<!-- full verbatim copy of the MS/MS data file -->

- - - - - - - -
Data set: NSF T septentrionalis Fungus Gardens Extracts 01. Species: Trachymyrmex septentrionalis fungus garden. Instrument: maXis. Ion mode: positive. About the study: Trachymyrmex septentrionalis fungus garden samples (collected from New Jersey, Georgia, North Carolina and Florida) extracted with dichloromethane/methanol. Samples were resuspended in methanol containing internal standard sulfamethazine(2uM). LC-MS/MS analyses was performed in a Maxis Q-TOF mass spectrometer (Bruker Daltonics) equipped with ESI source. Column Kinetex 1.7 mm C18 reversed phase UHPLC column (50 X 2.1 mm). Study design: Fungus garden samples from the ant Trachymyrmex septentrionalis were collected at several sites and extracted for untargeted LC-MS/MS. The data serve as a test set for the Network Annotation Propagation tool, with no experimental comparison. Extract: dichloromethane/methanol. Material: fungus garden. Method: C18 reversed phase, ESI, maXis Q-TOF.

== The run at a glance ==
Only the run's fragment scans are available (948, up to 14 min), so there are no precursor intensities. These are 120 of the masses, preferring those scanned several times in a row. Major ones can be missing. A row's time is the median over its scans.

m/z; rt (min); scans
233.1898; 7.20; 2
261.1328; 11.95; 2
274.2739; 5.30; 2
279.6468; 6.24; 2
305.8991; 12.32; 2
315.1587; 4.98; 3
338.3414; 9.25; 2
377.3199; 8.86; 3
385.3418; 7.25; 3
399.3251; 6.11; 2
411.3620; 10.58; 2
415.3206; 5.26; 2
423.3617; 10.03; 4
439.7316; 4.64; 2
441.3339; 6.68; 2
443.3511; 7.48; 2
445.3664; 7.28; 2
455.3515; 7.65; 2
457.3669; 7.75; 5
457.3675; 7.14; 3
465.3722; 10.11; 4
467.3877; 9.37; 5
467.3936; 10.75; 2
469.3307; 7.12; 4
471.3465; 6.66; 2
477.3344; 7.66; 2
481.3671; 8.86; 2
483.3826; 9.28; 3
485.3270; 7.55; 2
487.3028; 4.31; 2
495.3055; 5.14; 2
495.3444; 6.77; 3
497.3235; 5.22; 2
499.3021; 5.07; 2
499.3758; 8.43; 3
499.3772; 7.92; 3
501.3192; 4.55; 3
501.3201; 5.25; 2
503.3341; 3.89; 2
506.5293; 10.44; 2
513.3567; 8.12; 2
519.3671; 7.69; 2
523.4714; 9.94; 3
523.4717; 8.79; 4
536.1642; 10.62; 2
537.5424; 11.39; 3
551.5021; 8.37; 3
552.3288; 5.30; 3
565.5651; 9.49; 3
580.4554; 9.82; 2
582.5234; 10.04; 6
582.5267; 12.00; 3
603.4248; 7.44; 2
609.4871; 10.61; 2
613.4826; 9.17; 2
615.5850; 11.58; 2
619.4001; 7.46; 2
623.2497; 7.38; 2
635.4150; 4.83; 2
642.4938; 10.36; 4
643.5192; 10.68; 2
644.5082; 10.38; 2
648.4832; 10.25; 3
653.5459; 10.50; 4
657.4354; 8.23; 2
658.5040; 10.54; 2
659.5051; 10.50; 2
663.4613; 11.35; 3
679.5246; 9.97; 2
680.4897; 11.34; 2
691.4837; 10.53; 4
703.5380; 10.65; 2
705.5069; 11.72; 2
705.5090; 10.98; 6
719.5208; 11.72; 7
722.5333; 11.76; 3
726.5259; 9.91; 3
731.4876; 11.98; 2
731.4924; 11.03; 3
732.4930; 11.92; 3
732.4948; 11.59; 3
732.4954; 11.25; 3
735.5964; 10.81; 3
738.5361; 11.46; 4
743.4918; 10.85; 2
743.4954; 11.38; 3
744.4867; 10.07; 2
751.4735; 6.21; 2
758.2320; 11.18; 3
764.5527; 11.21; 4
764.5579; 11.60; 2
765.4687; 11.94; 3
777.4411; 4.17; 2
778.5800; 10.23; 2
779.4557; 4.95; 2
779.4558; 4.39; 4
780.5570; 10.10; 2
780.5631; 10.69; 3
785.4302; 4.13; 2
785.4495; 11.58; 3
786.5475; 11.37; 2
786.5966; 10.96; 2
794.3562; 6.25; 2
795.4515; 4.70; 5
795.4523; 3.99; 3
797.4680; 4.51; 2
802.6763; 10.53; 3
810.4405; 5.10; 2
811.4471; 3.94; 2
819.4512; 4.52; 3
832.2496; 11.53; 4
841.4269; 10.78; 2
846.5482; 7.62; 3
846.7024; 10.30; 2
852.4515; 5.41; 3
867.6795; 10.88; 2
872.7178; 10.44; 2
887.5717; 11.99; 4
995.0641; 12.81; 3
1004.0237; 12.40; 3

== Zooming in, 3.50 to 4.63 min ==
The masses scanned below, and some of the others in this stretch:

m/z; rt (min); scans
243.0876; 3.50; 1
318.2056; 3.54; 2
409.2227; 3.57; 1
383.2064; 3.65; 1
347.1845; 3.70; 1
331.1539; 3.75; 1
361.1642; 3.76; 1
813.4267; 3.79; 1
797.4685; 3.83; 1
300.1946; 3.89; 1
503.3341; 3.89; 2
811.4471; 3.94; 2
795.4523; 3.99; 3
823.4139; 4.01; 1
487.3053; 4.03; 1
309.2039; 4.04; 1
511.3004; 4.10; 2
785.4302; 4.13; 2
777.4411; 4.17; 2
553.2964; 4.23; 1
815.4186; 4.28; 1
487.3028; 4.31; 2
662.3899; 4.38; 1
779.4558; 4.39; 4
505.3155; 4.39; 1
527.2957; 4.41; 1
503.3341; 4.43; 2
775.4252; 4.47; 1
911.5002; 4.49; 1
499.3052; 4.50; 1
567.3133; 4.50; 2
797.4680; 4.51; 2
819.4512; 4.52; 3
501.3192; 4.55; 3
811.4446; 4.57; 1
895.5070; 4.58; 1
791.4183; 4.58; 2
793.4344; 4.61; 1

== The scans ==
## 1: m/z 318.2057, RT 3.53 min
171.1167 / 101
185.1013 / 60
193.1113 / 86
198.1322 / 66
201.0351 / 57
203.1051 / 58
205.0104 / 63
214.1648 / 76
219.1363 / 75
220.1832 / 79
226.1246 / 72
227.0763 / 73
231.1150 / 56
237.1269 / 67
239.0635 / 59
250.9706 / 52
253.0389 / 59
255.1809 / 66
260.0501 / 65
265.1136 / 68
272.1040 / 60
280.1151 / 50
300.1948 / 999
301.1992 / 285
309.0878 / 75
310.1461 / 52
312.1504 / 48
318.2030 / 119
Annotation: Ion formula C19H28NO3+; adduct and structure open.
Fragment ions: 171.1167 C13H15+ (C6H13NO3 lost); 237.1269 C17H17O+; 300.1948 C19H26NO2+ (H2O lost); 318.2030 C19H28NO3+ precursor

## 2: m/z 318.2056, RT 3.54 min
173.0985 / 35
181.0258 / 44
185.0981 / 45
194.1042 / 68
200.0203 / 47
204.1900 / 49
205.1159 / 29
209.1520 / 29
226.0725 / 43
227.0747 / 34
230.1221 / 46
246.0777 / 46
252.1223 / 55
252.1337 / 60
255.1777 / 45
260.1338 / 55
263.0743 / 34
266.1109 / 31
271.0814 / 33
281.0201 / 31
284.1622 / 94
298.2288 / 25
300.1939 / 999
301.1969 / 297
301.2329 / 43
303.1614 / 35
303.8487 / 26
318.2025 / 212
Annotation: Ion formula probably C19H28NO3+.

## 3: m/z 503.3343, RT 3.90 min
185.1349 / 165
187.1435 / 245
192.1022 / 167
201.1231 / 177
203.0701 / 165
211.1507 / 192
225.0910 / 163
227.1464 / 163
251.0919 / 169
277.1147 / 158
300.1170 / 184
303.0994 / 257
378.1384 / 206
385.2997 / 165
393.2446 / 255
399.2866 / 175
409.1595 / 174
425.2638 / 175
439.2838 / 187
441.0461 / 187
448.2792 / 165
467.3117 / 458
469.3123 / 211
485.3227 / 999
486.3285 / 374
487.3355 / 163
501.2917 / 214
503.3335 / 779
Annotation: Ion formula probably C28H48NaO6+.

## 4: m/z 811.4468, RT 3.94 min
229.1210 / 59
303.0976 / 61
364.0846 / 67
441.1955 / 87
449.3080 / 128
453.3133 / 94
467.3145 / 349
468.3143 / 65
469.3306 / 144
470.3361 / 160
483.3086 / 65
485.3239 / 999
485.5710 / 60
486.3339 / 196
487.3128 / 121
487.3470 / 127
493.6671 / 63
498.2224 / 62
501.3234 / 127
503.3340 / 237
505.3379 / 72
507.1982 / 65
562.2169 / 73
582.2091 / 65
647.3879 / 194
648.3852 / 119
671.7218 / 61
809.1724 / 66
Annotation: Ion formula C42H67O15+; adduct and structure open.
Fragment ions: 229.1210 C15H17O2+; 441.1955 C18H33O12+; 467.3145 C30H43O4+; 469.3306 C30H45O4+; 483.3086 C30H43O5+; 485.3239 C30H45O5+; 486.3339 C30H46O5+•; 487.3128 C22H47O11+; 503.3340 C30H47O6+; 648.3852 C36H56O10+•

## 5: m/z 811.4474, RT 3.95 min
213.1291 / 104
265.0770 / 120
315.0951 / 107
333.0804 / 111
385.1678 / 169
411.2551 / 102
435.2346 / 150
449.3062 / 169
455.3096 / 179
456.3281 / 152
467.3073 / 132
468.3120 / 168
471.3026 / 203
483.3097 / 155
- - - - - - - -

Data set: NSF T septentrionalis Fungus Gardens Extracts 01. Species: Trachymyrmex septentrionalis fungus garden. Instrument: maXis. Ion mode: positive. About the study: Trachymyrmex septentrionalis fungus garden samples (collected from New Jersey, Georgia, North Carolina and Florida) extracted with dichloromethane/methanol. Samples were resuspended in methanol containing internal standard sulfamethazine(2uM). LC-MS/MS analyses was performed in a Maxis Q-TOF mass spectrometer (Bruker Daltonics) equipped with ESI source. Column Kinetex 1.7 mm C18 reversed phase UHPLC column (50 X 2.1 mm). Study design: Fungus garden samples from the ant Trachymyrmex septentrionalis were collected at several sites and extracted for untargeted LC-MS/MS. The data serve as a test set for the Network Annotation Propagation tool, with no experimental comparison. Extract: dichloromethane/methanol. Material: fungus garden. Method: C18 reversed phase, ESI, maXis Q-TOF.

== The run at a glance ==
Only the run's fragment scans are available (948, up to 14 min), so there are no precursor intensities. These are 120 of the masses, preferring those scanned several times in a row. Major ones can be missing. A row's time is the median over its scans.

m/z; rt (min); scans
233.1898; 7.20; 2
261.1328; 11.95; 2
274.2739; 5.30; 2
279.6468; 6.24; 2
305.8991; 12.32; 2
315.1587; 4.98; 3
338.3414; 9.25; 2
377.3199; 8.86; 3
385.3418; 7.25; 3
399.3251; 6.11; 2
411.3620; 10.58; 2
415.3206; 5.26; 2
423.3617; 10.03; 4
439.7316; 4.64; 2
441.3339; 6.68; 2
443.3511; 7.48; 2
445.3664; 7.28; 2
455.3515; 7.65; 2
457.3669; 7.75; 5
457.3675; 7.14; 3
465.3722; 10.11; 4
467.3877; 9.37; 5
467.3936; 10.75; 2
469.3307; 7.12; 4
471.3465; 6.66; 2
477.3344; 7.66; 2
481.3671; 8.86; 2
483.3826; 9.28; 3
485.3270; 7.55; 2
487.3028; 4.31; 2
495.3055; 5.14; 2
495.3444; 6.77; 3
497.3235; 5.22; 2
499.3021; 5.07; 2
499.3758; 8.43; 3
499.3772; 7.92; 3
501.3192; 4.55; 3
501.3201; 5.25; 2
503.3341; 3.89; 2
506.5293; 10.44; 2
513.3567; 8.12; 2
519.3671; 7.69; 2
523.4714; 9.94; 3
523.4717; 8.79; 4
536.1642; 10.62; 2
537.5424; 11.39; 3
551.5021; 8.37; 3
552.3288; 5.30; 3
565.5651; 9.49; 3
580.4554; 9.82; 2
582.5234; 10.04; 6
582.5267; 12.00; 3
603.4248; 7.44; 2
609.4871; 10.61; 2
613.4826; 9.17; 2
615.5850; 11.58; 2
619.4001; 7.46; 2
623.2497; 7.38; 2
635.4150; 4.83; 2
642.4938; 10.36; 4
643.5192; 10.68; 2
644.5082; 10.38; 2
648.4832; 10.25; 3
653.5459; 10.50; 4
657.4354; 8.23; 2
658.5040; 10.54; 2
659.5051; 10.50; 2
663.4613; 11.35; 3
679.5246; 9.97; 2
680.4897; 11.34; 2
691.4837; 10.53; 4
703.5380; 10.65; 2
705.5069; 11.72; 2
705.5090; 10.98; 6
719.5208; 11.72; 7
722.5333; 11.76; 3
726.5259; 9.91; 3
731.4876; 11.98; 2
731.4924; 11.03; 3
732.4930; 11.92; 3
732.4948; 11.59; 3
732.4954; 11.25; 3
735.5964; 10.81; 3
738.5361; 11.46; 4
743.4918; 10.85; 2
743.4954; 11.38; 3
744.4867; 10.07; 2
751.4735; 6.21; 2
758.2320; 11.18; 3
764.5527; 11.21; 4
764.5579; 11.60; 2
765.4687; 11.94; 3
777.4411; 4.17; 2
778.5800; 10.23; 2
779.4557; 4.95; 2
779.4558; 4.39; 4
780.5570; 10.10; 2
780.5631; 10.69; 3
785.4302; 4.13; 2
785.4495; 11.58; 3
786.5475; 11.37; 2
786.5966; 10.96; 2
794.3562; 6.25; 2
795.4515; 4.70; 5
795.4523; 3.99; 3
797.4680; 4.51; 2
802.6763; 10.53; 3
810.4405; 5.10; 2
811.4471; 3.94; 2
819.4512; 4.52; 3
832.2496; 11.53; 4
841.4269; 10.78; 2
846.5482; 7.62; 3
846.7024; 10.30; 2
852.4515; 5.41; 3
867.6795; 10.88; 2
872.7178; 10.44; 2
887.5717; 11.99; 4
995.0641; 12.81; 3
1004.0237; 12.40; 3

== Zooming in, 3.50 to 4.63 min ==
The masses scanned below, and some of the others in this stretch:

m/z; rt (min); scans
243.0876; 3.50; 1
318.2056; 3.54; 2
409.2227; 3.57; 1
383.2064; 3.65; 1
347.1845; 3.70; 1
331.1539; 3.75; 1
361.1642; 3.76; 1
813.4267; 3.79; 1
797.4685; 3.83; 1
300.1946; 3.89; 1
503.3341; 3.89; 2
811.4471; 3.94; 2
795.4523; 3.99; 3
823.4139; 4.01; 1
487.3053; 4.03; 1
309.2039; 4.04; 1
511.3004; 4.10; 2
785.4302; 4.13; 2
777.4411; 4.17; 2
553.2964; 4.23; 1
815.4186; 4.28; 1
487.3028; 4.31; 2
662.3899; 4.38; 1
779.4558; 4.39; 4
505.3155; 4.39; 1
527.2957; 4.41; 1
503.3341; 4.43; 2
775.4252; 4.47; 1
911.5002; 4.49; 1
499.3052; 4.50; 1
567.3133; 4.50; 2
797.4680; 4.51; 2
819.4512; 4.52; 3
501.3192; 4.55; 3
811.4446; 4.57; 1
895.5070; 4.58; 1
791.4183; 4.58; 2
793.4344; 4.61; 1

== The scans ==
## 1: m/z 318.2057, RT 3.53 min
171.1167 / 101
185.1013 / 60
193.1113 / 86
198.1322 / 66
201.0351 / 57
203.1051 / 58
205.0104 / 63
214.1648 / 76
219.1363 / 75
220.1832 / 79
226.1246 / 72
227.0763 / 73
231.1150 / 56
237.1269 / 67
239.0635 / 59
250.9706 / 52
253.0389 / 59
255.1809 / 66
260.0501 / 65
265.1136 / 68
272.1040 / 60
280.1151 / 50
300.1948 / 999
301.1992 / 285
309.0878 / 75
310.1461 / 52
312.1504 / 48
318.2030 / 119
Annotation: Ion formula C19H28NO3+; adduct and structure open.
Fragment ions: 171.1167 C13H15+ (C6H13NO3 lost); 237.1269 C17H17O+; 300.1948 C19H26NO2+ (H2O lost); 318.2030 C19H28NO3+ precursor

## 2: m/z 318.2056, RT 3.54 min
173.0985 / 35
181.0258 / 44
185.0981 / 45
194.1042 / 68
200.0203 / 47
204.1900 / 49
205.1159 / 29
209.1520 / 29
226.0725 / 43
227.0747 / 34
230.1221 / 46
246.0777 / 46
252.1223 / 55
252.1337 / 60
255.1777 / 45
260.1338 / 55
263.0743 / 34
266.1109 / 31
271.0814 / 33
281.0201 / 31
284.1622 / 94
298.2288 / 25
300.1939 / 999
301.1969 / 297
301.2329 / 43
303.1614 / 35
303.8487 / 26
318.2025 / 212
Annotation: Ion formula probably C19H28NO3+.

## 3: m/z 503.3343, RT 3.90 min
185.1349 / 165
187.1435 / 245
192.1022 / 167
201.1231 / 177
203.0701 / 165
211.1507 / 192
225.0910 / 163
227.1464 / 163
251.0919 / 169
277.1147 / 158
300.1170 / 184
303.0994 / 257
378.1384 / 206
385.2997 / 165
393.2446 / 255
399.2866 / 175
409.1595 / 174
425.2638 / 175
439.2838 / 187
441.0461 / 187
448.2792 / 165
467.3117 / 458
469.3123 / 211
485.3227 / 999
486.3285 / 374
487.3355 / 163
501.2917 / 214
503.3335 / 779
Annotation: Ion formula probably C28H48NaO6+.

## 4: m/z 811.4468, RT 3.94 min
229.1210 / 59
303.0976 / 61
364.0846 / 67
441.1955 / 87
449.3080 / 128
453.3133 / 94
467.3145 / 349
468.3143 / 65
469.3306 / 144
470.3361 / 160
483.3086 / 65
485.3239 / 999
485.5710 / 60
486.3339 / 196
487.3128 / 121
487.3470 / 127
493.6671 / 63
498.2224 / 62
501.3234 / 127
503.3340 / 237
505.3379 / 72
507.1982 / 65
562.2169 / 73
582.2091 / 65
647.3879 / 194
648.3852 / 119
671.7218 / 61
809.1724 / 66
Annotation: Ion formula C42H67O15+; adduct and structure open.
Fragment ions: 229.1210 C15H17O2+; 441.1955 C18H33O12+; 467.3145 C30H43O4+; 469.3306 C30H45O4+; 483.3086 C30H43O5+; 485.3239 C30H45O5+; 486.3339 C30H46O5+•; 487.3128 C22H47O11+; 503.3340 C30H47O6+; 648.3852 C36H56O10+•

## 5: m/z 811.4474, RT 3.95 min
213.1291 / 104
265.0770 / 120
315.0951 / 107
333.0804 / 111
385.1678 / 169
411.2551 / 102
435.2346 / 150
449.3062 / 169
455.3096 / 179
456.3281 / 152
467.3073 / 132
468.3120 / 168
471.3026 / 203
483.3097 / 155